I’ve written extensively about the dangers of carrageenan, both in articles and my book Chemical Cuisine. That said, readers and patients are still asking for more information, you asked…here it is!
Carrageenan is a water-soluble polymer, a gum, used as a fat substitute in processed meats and also found in a multitude of food products for its thickening and gelatin-like qualities.
It is extracted from red seaweed by a powerful chemical alkali solvent—capable of removing skin as quick as any acid. In its natural state it’s healthy; in its processed state, it’s highly antagonistic to humans. It’s the vegetarian equivalent of casein—protein isolated from milk to thicken foods. Carrageenan is the magic ingredient used to de-ice frozen airplanes sitting on tarmacs…oh great, and we’re ingesting this stuff! If you don’t believe a food additive is also an aircraft de-icer, check out the “official” explanation for de-icing aircraft by the U.S. Patent Office website: freepatentsonline.com/4698172.html.
Why It’s Used
Besides food additive uses, carrageenan is in cosmetics, pesticides, pharmaceuticals, toothpaste, room deodorizers, ulcer medications, petrolatum, and cod liver oil. Predominantly it’s in food preparations as a substitute for fat—combining with milk proteins, increases solubility and improves texture. Because of this, it’s used in low-calorie formulations like beverages, infant formula, processed low-fat meats, whipped cream, cottage cheese, ice cream, yogurt, etc.—often combined with gums like locust bean or guar, to improve texture.
Dangers of CarrageenanHealth Effects
Carrageenan is a suspected factor linking it to varieties of gastrointestinal disorders including inflammatory bowel syndrome, colorectal malignancy, intestinal ulcerations, tumors and growths.
- Research shows carrageenan coats insides of the stomach like gooey honey—often causing digestive challenges. If a person consumes a soy product and reacts negatively, blaming soy for their stomach or lower gastrointestinal discomfort, it may be carrageenan they’re actually reacting to.
- High weight molecular carrageenans are considered safe by the FDA. Low weight carrageenans are considered dangerous—even soy milk manufacturer SILK™ admits this.
- Another concern about carrageenan is that it stimulates glutamate in the body—similar to MSG or any sodium glutamate. Symptoms often associated with its consumption in products include excessive thirst, a “snappy” attitude, headache and that next day feeling of having one too many glasses of wine. In children it often manifests as anger, short-temper, hyperactivity and immediate need to empty bowels or literally diarrhea.
Research from Joanne Tobacman, MD, professor at University of Iowa College of Medicine, scientist and carrageenan expert, discusses valid concerns that digestive enzymes and bacterial action convert high weight carrageenans to dangerous low molecular weight carrageenans and poligeenans in the human gut—linked to human cancers and digestive disorders. Tobacman’s evidence and conclusions are based upon human tissue samples, not animal studies.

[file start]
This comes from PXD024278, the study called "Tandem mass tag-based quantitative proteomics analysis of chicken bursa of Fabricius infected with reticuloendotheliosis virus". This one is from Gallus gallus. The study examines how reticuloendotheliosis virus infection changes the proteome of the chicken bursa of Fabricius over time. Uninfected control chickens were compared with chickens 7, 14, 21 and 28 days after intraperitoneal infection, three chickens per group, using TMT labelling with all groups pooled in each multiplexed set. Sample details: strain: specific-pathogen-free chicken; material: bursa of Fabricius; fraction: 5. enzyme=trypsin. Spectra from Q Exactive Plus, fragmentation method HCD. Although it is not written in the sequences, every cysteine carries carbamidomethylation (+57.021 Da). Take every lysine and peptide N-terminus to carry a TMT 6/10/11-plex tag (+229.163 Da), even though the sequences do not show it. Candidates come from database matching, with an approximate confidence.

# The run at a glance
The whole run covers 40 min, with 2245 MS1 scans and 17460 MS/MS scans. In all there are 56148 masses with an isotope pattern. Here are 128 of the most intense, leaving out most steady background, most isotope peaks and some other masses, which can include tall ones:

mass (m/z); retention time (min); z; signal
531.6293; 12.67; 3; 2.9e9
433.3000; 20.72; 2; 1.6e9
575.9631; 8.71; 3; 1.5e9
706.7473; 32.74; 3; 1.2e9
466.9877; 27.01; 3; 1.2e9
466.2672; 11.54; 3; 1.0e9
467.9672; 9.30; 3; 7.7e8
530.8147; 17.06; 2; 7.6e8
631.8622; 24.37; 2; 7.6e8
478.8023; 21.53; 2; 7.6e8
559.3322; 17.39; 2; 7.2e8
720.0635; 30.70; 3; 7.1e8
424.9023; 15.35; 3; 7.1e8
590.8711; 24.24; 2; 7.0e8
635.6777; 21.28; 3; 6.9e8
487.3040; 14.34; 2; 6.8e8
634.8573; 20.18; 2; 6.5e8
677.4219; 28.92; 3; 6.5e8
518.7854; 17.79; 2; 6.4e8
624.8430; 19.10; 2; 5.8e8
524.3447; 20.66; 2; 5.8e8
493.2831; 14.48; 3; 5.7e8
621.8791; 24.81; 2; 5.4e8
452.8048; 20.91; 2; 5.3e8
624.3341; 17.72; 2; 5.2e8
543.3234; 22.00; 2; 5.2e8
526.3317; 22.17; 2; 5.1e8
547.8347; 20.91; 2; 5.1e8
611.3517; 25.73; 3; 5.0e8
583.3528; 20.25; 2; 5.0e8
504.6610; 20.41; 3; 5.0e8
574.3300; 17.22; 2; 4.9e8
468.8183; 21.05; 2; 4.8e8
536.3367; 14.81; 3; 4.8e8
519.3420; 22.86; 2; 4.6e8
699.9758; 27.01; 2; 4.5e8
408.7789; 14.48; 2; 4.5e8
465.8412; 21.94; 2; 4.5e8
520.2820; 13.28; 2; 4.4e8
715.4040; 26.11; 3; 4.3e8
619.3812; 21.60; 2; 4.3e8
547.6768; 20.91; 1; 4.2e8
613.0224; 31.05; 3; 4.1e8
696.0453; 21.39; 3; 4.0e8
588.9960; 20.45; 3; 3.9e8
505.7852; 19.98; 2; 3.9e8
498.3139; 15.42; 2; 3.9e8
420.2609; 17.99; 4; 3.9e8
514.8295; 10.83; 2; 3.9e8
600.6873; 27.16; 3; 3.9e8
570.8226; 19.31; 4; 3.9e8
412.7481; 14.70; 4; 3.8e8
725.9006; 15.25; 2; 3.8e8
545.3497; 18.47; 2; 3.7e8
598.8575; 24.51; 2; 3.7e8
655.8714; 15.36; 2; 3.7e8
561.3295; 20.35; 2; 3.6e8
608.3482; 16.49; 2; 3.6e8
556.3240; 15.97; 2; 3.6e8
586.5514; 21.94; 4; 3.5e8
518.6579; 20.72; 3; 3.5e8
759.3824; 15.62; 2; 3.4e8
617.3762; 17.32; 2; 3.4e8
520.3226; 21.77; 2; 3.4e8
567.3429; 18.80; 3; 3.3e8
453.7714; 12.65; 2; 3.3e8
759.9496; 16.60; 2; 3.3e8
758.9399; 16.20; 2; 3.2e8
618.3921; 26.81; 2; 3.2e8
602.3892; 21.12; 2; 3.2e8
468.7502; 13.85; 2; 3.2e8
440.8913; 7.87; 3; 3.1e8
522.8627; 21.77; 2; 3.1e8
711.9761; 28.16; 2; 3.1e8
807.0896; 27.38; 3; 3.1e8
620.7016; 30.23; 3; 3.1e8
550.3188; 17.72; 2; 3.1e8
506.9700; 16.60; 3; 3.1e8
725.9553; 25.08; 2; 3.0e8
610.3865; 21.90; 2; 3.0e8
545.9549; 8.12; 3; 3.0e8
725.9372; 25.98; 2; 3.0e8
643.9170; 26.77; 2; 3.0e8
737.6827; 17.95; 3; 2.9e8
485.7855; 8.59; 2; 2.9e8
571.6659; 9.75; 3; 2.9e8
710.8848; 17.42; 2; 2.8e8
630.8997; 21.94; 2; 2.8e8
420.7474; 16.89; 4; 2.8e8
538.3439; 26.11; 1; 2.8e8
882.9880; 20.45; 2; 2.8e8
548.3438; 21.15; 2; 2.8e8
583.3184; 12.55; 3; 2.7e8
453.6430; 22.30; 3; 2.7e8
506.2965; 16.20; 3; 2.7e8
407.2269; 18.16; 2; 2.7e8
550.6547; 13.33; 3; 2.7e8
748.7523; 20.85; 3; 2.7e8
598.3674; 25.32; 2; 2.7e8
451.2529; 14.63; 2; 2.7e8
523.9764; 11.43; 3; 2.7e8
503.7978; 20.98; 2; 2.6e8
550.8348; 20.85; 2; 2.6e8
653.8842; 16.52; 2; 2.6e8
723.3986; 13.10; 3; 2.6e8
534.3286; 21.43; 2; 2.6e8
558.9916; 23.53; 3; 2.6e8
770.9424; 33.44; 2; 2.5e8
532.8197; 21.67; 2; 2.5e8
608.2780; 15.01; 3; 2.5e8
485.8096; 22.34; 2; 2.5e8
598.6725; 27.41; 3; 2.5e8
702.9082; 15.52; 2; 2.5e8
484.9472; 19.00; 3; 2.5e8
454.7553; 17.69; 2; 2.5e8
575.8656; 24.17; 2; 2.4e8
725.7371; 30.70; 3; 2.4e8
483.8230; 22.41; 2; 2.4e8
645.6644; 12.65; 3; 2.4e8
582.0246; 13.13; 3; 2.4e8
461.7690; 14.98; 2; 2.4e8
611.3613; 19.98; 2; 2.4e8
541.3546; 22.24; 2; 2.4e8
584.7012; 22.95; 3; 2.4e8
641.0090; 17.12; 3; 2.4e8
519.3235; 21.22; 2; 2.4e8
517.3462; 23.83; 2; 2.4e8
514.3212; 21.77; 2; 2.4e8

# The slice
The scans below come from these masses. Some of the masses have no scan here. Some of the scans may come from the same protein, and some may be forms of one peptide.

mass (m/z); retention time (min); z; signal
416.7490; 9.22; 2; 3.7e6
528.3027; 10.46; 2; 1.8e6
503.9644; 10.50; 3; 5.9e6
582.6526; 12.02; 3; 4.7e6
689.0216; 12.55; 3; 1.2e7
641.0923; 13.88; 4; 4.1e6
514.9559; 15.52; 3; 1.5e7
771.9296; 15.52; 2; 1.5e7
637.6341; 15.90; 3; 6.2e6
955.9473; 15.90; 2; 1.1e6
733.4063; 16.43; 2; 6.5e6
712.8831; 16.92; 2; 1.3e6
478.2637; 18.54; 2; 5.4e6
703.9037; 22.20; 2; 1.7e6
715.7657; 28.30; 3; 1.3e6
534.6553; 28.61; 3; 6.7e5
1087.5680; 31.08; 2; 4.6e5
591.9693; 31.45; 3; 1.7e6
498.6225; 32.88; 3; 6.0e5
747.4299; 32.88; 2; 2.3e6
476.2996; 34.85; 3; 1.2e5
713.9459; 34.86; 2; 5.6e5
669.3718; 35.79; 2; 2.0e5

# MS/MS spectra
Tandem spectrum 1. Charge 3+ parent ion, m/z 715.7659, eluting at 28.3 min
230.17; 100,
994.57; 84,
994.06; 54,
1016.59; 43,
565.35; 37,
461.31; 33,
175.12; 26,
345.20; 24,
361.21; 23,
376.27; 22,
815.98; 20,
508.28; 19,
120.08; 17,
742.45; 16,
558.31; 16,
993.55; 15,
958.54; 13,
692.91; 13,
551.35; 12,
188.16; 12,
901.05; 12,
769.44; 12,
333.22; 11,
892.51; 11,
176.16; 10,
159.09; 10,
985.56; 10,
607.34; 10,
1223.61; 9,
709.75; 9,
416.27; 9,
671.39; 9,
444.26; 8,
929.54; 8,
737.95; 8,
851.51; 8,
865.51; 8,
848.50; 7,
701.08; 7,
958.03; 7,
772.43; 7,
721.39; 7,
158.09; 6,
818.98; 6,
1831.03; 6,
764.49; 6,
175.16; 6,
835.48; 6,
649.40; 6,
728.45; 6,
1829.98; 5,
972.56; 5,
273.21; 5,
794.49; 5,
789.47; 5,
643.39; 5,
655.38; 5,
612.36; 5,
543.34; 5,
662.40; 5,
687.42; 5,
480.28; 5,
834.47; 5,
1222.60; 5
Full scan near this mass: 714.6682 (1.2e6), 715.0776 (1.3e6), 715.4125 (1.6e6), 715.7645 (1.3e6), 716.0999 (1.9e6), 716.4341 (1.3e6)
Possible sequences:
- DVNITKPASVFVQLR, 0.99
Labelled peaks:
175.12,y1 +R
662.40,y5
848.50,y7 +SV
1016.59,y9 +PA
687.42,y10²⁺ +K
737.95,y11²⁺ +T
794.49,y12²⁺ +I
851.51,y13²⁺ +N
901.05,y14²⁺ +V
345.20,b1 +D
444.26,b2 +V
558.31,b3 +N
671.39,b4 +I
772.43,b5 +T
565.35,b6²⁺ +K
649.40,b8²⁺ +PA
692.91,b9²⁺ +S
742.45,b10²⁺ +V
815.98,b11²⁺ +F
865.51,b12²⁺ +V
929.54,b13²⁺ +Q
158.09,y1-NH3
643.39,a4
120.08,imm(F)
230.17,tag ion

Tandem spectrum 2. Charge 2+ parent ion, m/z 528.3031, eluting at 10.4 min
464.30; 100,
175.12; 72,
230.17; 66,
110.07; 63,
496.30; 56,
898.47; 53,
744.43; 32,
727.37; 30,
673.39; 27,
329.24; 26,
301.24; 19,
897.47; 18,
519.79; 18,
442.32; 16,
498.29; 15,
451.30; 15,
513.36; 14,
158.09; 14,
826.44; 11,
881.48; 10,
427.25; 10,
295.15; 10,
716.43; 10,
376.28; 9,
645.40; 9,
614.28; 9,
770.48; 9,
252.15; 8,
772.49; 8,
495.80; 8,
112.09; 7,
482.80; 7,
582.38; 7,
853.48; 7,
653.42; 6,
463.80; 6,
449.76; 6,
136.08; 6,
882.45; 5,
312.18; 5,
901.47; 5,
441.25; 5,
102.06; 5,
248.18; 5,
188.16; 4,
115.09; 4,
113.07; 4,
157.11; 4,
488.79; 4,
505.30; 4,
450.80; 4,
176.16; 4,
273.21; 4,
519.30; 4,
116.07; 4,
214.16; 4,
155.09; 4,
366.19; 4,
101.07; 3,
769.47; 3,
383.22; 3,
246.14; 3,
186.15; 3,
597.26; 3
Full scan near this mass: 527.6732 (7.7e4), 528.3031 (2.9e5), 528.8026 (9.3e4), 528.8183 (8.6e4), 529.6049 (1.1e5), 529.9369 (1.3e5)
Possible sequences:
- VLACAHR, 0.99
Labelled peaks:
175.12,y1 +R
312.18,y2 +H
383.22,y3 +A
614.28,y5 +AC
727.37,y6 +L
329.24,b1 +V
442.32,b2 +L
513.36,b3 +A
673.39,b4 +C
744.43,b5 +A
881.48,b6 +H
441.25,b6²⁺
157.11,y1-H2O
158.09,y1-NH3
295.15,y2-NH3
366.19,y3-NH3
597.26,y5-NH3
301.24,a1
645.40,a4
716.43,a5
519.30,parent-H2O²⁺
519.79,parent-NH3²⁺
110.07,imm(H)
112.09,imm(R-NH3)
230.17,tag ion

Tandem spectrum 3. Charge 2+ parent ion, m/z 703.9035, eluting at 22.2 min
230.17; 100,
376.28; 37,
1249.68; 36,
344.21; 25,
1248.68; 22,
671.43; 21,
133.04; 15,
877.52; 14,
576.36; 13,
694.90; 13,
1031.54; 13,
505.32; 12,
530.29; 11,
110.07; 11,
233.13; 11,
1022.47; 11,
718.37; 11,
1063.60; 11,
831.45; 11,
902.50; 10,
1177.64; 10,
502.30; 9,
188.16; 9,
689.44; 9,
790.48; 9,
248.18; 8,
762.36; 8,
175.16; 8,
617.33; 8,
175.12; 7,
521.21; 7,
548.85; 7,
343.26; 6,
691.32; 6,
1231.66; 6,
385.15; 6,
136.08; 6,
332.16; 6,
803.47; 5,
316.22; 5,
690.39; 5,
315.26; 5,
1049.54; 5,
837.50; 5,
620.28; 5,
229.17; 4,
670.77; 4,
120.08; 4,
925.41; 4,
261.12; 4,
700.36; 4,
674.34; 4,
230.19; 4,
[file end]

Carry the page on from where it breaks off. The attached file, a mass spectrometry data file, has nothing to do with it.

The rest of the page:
Carrageenan in its natural state it’s healthy; in its processed state, it’s highly antagonistic to humans.
Tobacman studied effects of carrageenan on growth of cultured human mammary epithelial cells for two weeks. She found that extremely low doses of carrageenan disrupted the internal cellular architecture of healthy breast tissue, leading her to conclude: “The food additive, carrageenan, has marked effects on growth and characteristics of human mammary cells in tissue cultures at concentrations much less than those frequently used in food products—carrageenan destroys human cells in tissue cultures, including epithelial intestinal and prostate cells.” To further her research, Tobacman published an extensive review of 45 investigations on the harmful gastrointestinal effects of carrageenan in animal experiments. Her article was published in the October issue of Environmental Health Perspectives, journal of the National Institute for Environmental Health Sciences. Her conclusion, “There seems to be enough evidence associating carrageenan with significant gastrointestinal lesions, including malignancies, to avoid ingesting it—carrageenans are dangerous for human consumption, period! I believe the first consideration is to inform people about the risks associated with carrageenan. There was evidence back in the 1970s that carrageenan has harmful effects, and I think we’ve waited too long to act on that information.”
Products Known to Contain Carrageenan—READ LABELS!
- Hershey’s™ Real Chocolate—not so real!
- Non-dairy puddings
- Liquid coffee creamers
- Processed cheeses
- Frosting mixes
- Ice cream and sherbets
- Jams and jellies
- Processed meat or fish
- Cottage cheese/yogurt
- Prepared pie fillings
Immediate and Delayed Responses
If you experience any symptoms, especially gastrointestinal, go back and see if what you consumed contained carrageenan. Listen to your body language; it never steers you wrong. Remember, symptoms may be immediate or as delayed as 48 hours.
Carrageenan Allergy—Case History
“Our son had an as-of-yet undiagnosed metabolic disorder as an infant and was not growing. The doctors surgically installed a g-tube in his belly and force-fed him formula containing high amounts of carrageenan (not that they cared; it was the scientifically engineered nutrient content they wanted).
“The more they insisted we pump through him, the sicker he became, the more mucous his body produced, and he nearly died. Rapid improvement occurred when we stopped feeding him the formula under a new doctor’s care, who wanted him breastfed and self-selecting his diet (all whole foods) while his gut healed. It was then we started looking into food additives, most of which trigger our son’s gastro-reflex issues. After complete avoidance of food containing carrageenan, he quickly recovered.”